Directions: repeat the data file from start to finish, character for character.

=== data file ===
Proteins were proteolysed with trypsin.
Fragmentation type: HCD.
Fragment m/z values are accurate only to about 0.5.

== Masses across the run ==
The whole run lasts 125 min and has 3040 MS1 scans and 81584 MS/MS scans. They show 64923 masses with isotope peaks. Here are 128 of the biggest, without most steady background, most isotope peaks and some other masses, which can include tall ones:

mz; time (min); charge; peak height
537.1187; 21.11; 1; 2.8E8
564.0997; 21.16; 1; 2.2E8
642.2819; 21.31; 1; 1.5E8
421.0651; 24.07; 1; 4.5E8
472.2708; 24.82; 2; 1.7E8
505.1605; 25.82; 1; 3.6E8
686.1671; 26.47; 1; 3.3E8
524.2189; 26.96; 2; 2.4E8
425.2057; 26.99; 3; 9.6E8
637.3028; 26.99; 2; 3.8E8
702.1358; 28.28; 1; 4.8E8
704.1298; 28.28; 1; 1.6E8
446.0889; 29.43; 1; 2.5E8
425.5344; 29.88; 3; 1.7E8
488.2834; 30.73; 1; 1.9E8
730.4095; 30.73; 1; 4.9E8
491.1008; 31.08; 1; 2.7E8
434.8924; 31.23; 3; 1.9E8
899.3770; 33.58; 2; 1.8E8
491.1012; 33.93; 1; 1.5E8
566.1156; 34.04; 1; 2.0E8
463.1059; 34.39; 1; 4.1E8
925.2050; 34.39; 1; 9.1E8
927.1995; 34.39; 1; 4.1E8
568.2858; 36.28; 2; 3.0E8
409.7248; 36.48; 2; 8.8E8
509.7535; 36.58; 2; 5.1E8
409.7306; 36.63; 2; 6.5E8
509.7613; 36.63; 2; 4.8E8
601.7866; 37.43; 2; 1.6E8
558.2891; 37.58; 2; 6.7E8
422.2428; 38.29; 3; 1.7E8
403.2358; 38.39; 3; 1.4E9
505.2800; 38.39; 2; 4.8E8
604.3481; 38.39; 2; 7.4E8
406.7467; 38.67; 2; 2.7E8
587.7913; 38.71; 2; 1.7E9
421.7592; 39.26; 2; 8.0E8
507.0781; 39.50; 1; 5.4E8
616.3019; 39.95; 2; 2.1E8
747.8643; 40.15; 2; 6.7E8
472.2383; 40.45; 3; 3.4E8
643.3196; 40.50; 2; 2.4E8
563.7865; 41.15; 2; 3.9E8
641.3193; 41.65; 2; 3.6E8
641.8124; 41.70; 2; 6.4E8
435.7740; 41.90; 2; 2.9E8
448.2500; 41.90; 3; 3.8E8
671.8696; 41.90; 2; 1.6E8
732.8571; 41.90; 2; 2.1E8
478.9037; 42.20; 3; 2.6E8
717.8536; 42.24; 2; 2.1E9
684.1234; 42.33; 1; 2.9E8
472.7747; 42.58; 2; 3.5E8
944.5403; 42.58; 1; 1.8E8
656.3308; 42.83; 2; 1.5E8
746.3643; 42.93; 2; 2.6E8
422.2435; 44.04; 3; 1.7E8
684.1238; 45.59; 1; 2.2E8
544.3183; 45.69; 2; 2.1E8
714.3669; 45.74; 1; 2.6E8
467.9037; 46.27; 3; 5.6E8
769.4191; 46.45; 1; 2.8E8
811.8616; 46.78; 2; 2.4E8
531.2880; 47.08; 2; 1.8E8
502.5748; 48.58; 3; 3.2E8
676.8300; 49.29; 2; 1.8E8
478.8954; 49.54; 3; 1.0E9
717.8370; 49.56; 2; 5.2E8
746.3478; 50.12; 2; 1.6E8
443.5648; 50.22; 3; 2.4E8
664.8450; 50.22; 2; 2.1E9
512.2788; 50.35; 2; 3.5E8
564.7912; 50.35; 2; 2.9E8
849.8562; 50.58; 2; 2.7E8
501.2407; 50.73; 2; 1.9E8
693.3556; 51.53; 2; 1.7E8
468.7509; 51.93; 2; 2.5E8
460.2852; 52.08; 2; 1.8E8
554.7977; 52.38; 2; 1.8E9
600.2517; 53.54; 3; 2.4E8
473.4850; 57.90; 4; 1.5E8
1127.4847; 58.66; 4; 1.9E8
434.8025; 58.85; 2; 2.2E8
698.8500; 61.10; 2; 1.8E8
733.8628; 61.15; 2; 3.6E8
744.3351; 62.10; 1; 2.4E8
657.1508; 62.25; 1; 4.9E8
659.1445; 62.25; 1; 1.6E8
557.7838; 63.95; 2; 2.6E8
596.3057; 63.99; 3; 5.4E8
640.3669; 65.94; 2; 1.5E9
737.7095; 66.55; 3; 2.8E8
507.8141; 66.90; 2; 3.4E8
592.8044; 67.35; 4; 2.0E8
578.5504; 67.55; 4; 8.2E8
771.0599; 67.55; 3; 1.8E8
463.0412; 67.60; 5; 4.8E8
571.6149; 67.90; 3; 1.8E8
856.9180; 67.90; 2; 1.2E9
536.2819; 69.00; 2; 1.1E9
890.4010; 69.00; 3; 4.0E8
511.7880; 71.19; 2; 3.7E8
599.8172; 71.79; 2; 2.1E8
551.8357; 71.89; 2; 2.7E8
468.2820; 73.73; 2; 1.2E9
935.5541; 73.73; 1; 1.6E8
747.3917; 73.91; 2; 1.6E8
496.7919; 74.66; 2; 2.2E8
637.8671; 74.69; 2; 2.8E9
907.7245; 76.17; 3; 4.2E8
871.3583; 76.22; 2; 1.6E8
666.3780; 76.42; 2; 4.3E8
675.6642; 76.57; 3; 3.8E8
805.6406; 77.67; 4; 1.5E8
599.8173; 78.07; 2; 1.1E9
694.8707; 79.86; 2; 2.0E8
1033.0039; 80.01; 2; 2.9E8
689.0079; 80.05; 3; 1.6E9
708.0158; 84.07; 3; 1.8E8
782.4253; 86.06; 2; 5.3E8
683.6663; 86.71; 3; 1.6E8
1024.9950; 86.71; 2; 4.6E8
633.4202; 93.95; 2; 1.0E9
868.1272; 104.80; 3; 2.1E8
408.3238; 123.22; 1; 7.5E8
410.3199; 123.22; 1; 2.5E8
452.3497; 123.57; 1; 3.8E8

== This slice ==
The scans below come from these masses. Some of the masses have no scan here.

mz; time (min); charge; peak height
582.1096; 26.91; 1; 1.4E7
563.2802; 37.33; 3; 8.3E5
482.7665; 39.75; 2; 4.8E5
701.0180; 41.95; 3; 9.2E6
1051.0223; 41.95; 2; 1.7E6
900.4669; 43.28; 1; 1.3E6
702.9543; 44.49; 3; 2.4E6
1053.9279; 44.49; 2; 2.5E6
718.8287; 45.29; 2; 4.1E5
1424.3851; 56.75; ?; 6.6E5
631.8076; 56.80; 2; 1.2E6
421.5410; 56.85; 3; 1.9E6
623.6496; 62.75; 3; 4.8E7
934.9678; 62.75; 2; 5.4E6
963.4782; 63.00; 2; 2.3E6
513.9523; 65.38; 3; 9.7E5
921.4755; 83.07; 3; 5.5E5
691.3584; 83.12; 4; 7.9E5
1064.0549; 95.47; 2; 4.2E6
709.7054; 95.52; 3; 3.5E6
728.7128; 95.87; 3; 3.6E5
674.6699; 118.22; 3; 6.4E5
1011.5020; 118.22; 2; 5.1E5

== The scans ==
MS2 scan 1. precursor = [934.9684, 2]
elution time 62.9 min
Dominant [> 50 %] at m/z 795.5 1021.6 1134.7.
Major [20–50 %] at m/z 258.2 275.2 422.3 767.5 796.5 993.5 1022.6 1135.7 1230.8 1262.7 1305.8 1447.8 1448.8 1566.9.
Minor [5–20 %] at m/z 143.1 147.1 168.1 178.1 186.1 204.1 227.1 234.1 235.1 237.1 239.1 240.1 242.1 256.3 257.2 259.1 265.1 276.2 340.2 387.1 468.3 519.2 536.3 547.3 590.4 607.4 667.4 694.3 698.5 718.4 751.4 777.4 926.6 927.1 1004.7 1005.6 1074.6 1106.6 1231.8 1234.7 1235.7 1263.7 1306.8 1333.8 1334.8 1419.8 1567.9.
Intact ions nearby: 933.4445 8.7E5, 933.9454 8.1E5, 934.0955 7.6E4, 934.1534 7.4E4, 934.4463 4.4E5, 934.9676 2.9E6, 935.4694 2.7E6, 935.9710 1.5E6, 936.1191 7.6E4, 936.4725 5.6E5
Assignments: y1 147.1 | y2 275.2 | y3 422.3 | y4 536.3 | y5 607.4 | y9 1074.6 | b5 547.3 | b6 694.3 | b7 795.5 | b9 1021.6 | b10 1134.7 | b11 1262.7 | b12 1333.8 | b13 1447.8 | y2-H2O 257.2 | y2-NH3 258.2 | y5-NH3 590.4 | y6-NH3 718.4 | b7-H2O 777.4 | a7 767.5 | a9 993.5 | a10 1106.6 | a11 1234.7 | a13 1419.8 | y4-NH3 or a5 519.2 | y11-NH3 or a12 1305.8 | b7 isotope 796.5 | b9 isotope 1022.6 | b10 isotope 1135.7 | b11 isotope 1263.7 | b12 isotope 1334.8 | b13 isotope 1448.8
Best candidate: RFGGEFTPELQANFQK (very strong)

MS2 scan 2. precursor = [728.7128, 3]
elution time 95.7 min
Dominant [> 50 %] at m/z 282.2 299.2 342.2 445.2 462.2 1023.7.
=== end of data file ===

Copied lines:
Proteins were proteolysed with trypsin.
Fragmentation type: HCD.
Fragment m/z values are accurate only to about 0.5.

== Masses across the run ==
The whole run lasts 125 min and has 3040 MS1 scans and 81584 MS/MS scans. They show 64923 masses with isotope peaks. Here are 128 of the biggest, without most steady background, most isotope peaks and some other masses, which can include tall ones:

mz; time (min); charge; peak height
537.1187; 21.11; 1; 2.8E8
564.0997; 21.16; 1; 2.2E8
642.2819; 21.31; 1; 1.5E8
421.0651; 24.07; 1; 4.5E8
472.2708; 24.82; 2; 1.7E8
505.1605; 25.82; 1; 3.6E8
686.1671; 26.47; 1; 3.3E8
524.2189; 26.96; 2; 2.4E8
425.2057; 26.99; 3; 9.6E8
637.3028; 26.99; 2; 3.8E8
702.1358; 28.28; 1; 4.8E8
704.1298; 28.28; 1; 1.6E8
446.0889; 29.43; 1; 2.5E8
425.5344; 29.88; 3; 1.7E8
488.2834; 30.73; 1; 1.9E8
730.4095; 30.73; 1; 4.9E8
491.1008; 31.08; 1; 2.7E8
434.8924; 31.23; 3; 1.9E8
899.3770; 33.58; 2; 1.8E8
491.1012; 33.93; 1; 1.5E8
566.1156; 34.04; 1; 2.0E8
463.1059; 34.39; 1; 4.1E8
925.2050; 34.39; 1; 9.1E8
927.1995; 34.39; 1; 4.1E8
568.2858; 36.28; 2; 3.0E8
409.7248; 36.48; 2; 8.8E8
509.7535; 36.58; 2; 5.1E8
409.7306; 36.63; 2; 6.5E8
509.7613; 36.63; 2; 4.8E8
601.7866; 37.43; 2; 1.6E8
558.2891; 37.58; 2; 6.7E8
422.2428; 38.29; 3; 1.7E8
403.2358; 38.39; 3; 1.4E9
505.2800; 38.39; 2; 4.8E8
604.3481; 38.39; 2; 7.4E8
406.7467; 38.67; 2; 2.7E8
587.7913; 38.71; 2; 1.7E9
421.7592; 39.26; 2; 8.0E8
507.0781; 39.50; 1; 5.4E8
616.3019; 39.95; 2; 2.1E8
747.8643; 40.15; 2; 6.7E8
472.2383; 40.45; 3; 3.4E8
643.3196; 40.50; 2; 2.4E8
563.7865; 41.15; 2; 3.9E8
641.3193; 41.65; 2; 3.6E8
641.8124; 41.70; 2; 6.4E8
435.7740; 41.90; 2; 2.9E8
448.2500; 41.90; 3; 3.8E8
671.8696; 41.90; 2; 1.6E8
732.8571; 41.90; 2; 2.1E8
478.9037; 42.20; 3; 2.6E8
717.8536; 42.24; 2; 2.1E9
684.1234; 42.33; 1; 2.9E8
472.7747; 42.58; 2; 3.5E8
944.5403; 42.58; 1; 1.8E8
656.3308; 42.83; 2; 1.5E8
746.3643; 42.93; 2; 2.6E8
422.2435; 44.04; 3; 1.7E8
684.1238; 45.59; 1; 2.2E8
544.3183; 45.69; 2; 2.1E8
714.3669; 45.74; 1; 2.6E8
467.9037; 46.27; 3; 5.6E8
769.4191; 46.45; 1; 2.8E8
811.8616; 46.78; 2; 2.4E8
531.2880; 47.08; 2; 1.8E8
502.5748; 48.58; 3; 3.2E8
676.8300; 49.29; 2; 1.8E8
478.8954; 49.54; 3; 1.0E9
717.8370; 49.56; 2; 5.2E8
746.3478; 50.12; 2; 1.6E8
443.5648; 50.22; 3; 2.4E8
664.8450; 50.22; 2; 2.1E9
512.2788; 50.35; 2; 3.5E8
564.7912; 50.35; 2; 2.9E8
849.8562; 50.58; 2; 2.7E8
501.2407; 50.73; 2; 1.9E8
693.3556; 51.53; 2; 1.7E8
468.7509; 51.93; 2; 2.5E8
460.2852; 52.08; 2; 1.8E8
554.7977; 52.38; 2; 1.8E9
600.2517; 53.54; 3; 2.4E8
473.4850; 57.90; 4; 1.5E8
1127.4847; 58.66; 4; 1.9E8
434.8025; 58.85; 2; 2.2E8
698.8500; 61.10; 2; 1.8E8
733.8628; 61.15; 2; 3.6E8
744.3351; 62.10; 1; 2.4E8
657.1508; 62.25; 1; 4.9E8
659.1445; 62.25; 1; 1.6E8
557.7838; 63.95; 2; 2.6E8
596.3057; 63.99; 3; 5.4E8
640.3669; 65.94; 2; 1.5E9
737.7095; 66.55; 3; 2.8E8
507.8141; 66.90; 2; 3.4E8
592.8044; 67.35; 4; 2.0E8
578.5504; 67.55; 4; 8.2E8
771.0599; 67.55; 3; 1.8E8
463.0412; 67.60; 5; 4.8E8
571.6149; 67.90; 3; 1.8E8
856.9180; 67.90; 2; 1.2E9
536.2819; 69.00; 2; 1.1E9
890.4010; 69.00; 3; 4.0E8
511.7880; 71.19; 2; 3.7E8
599.8172; 71.79; 2; 2.1E8
551.8357; 71.89; 2; 2.7E8
468.2820; 73.73; 2; 1.2E9
935.5541; 73.73; 1; 1.6E8
747.3917; 73.91; 2; 1.6E8
496.7919; 74.66; 2; 2.2E8
637.8671; 74.69; 2; 2.8E9
907.7245; 76.17; 3; 4.2E8
871.3583; 76.22; 2; 1.6E8
666.3780; 76.42; 2; 4.3E8
675.6642; 76.57; 3; 3.8E8
805.6406; 77.67; 4; 1.5E8
599.8173; 78.07; 2; 1.1E9
694.8707; 79.86; 2; 2.0E8
1033.0039; 80.01; 2; 2.9E8
689.0079; 80.05; 3; 1.6E9
708.0158; 84.07; 3; 1.8E8
782.4253; 86.06; 2; 5.3E8
683.6663; 86.71; 3; 1.6E8
1024.9950; 86.71; 2; 4.6E8
633.4202; 93.95; 2; 1.0E9
868.1272; 104.80; 3; 2.1E8
408.3238; 123.22; 1; 7.5E8
410.3199; 123.22; 1; 2.5E8
452.3497; 123.57; 1; 3.8E8

== This slice ==
The scans below come from these masses. Some of the masses have no scan here.

mz; time (min); charge; peak height
582.1096; 26.91; 1; 1.4E7
563.2802; 37.33; 3; 8.3E5
482.7665; 39.75; 2; 4.8E5
701.0180; 41.95; 3; 9.2E6
1051.0223; 41.95; 2; 1.7E6
900.4669; 43.28; 1; 1.3E6
702.9543; 44.49; 3; 2.4E6
1053.9279; 44.49; 2; 2.5E6
718.8287; 45.29; 2; 4.1E5
1424.3851; 56.75; ?; 6.6E5
631.8076; 56.80; 2; 1.2E6
421.5410; 56.85; 3; 1.9E6
623.6496; 62.75; 3; 4.8E7
934.9678; 62.75; 2; 5.4E6
963.4782; 63.00; 2; 2.3E6
513.9523; 65.38; 3; 9.7E5
921.4755; 83.07; 3; 5.5E5
691.3584; 83.12; 4; 7.9E5
1064.0549; 95.47; 2; 4.2E6
709.7054; 95.52; 3; 3.5E6
728.7128; 95.87; 3; 3.6E5
674.6699; 118.22; 3; 6.4E5
1011.5020; 118.22; 2; 5.1E5

== The scans ==
MS2 scan 1. precursor = [934.9684, 2]
elution time 62.9 min
Dominant [> 50 %] at m/z 795.5 1021.6 1134.7.
Major [20–50 %] at m/z 258.2 275.2 422.3 767.5 796.5 993.5 1022.6 1135.7 1230.8 1262.7 1305.8 1447.8 1448.8 1566.9.
Minor [5–20 %] at m/z 143.1 147.1 168.1 178.1 186.1 204.1 227.1 234.1 235.1 237.1 239.1 240.1 242.1 256.3 257.2 259.1 265.1 276.2 340.2 387.1 468.3 519.2 536.3 547.3 590.4 607.4 667.4 694.3 698.5 718.4 751.4 777.4 926.6 927.1 1004.7 1005.6 1074.6 1106.6 1231.8 1234.7 1235.7 1263.7 1306.8 1333.8 1334.8 1419.8 1567.9.
Intact ions nearby: 933.4445 8.7E5, 933.9454 8.1E5, 934.0955 7.6E4, 934.1534 7.4E4, 934.4463 4.4E5, 934.9676 2.9E6, 935.4694 2.7E6, 935.9710 1.5E6, 936.1191 7.6E4, 936.4725 5.6E5
Assignments: y1 147.1 | y2 275.2 | y3 422.3 | y4 536.3 | y5 607.4 | y9 1074.6 | b5 547.3 | b6 694.3 | b7 795.5 | b9 1021.6 | b10 1134.7 | b11 1262.7 | b12 1333.8 | b13 1447.8 | y2-H2O 257.2 | y2-NH3 258.2 | y5-NH3 590.4 | y6-NH3 718.4 | b7-H2O 777.4 | a7 767.5 | a9 993.5 | a10 1106.6 | a11 1234.7 | a13 1419.8 | y4-NH3 or a5 519.2 | y11-NH3 or a12 1305.8 | b7 isotope 796.5 | b9 isotope 1022.6 | b10 isotope 1135.7 | b11 isotope 1263.7 | b12 isotope 1334.8 | b13 isotope 1448.8
Best candidate: RFGGEFTPELQANFQK (very strong)

MS2 scan 2. precursor = [728.7128, 3]
elution time 95.7 min
Dominant [> 50 %] at m/z 282.2 299.2 342.2 445.2 462.2 1023.7.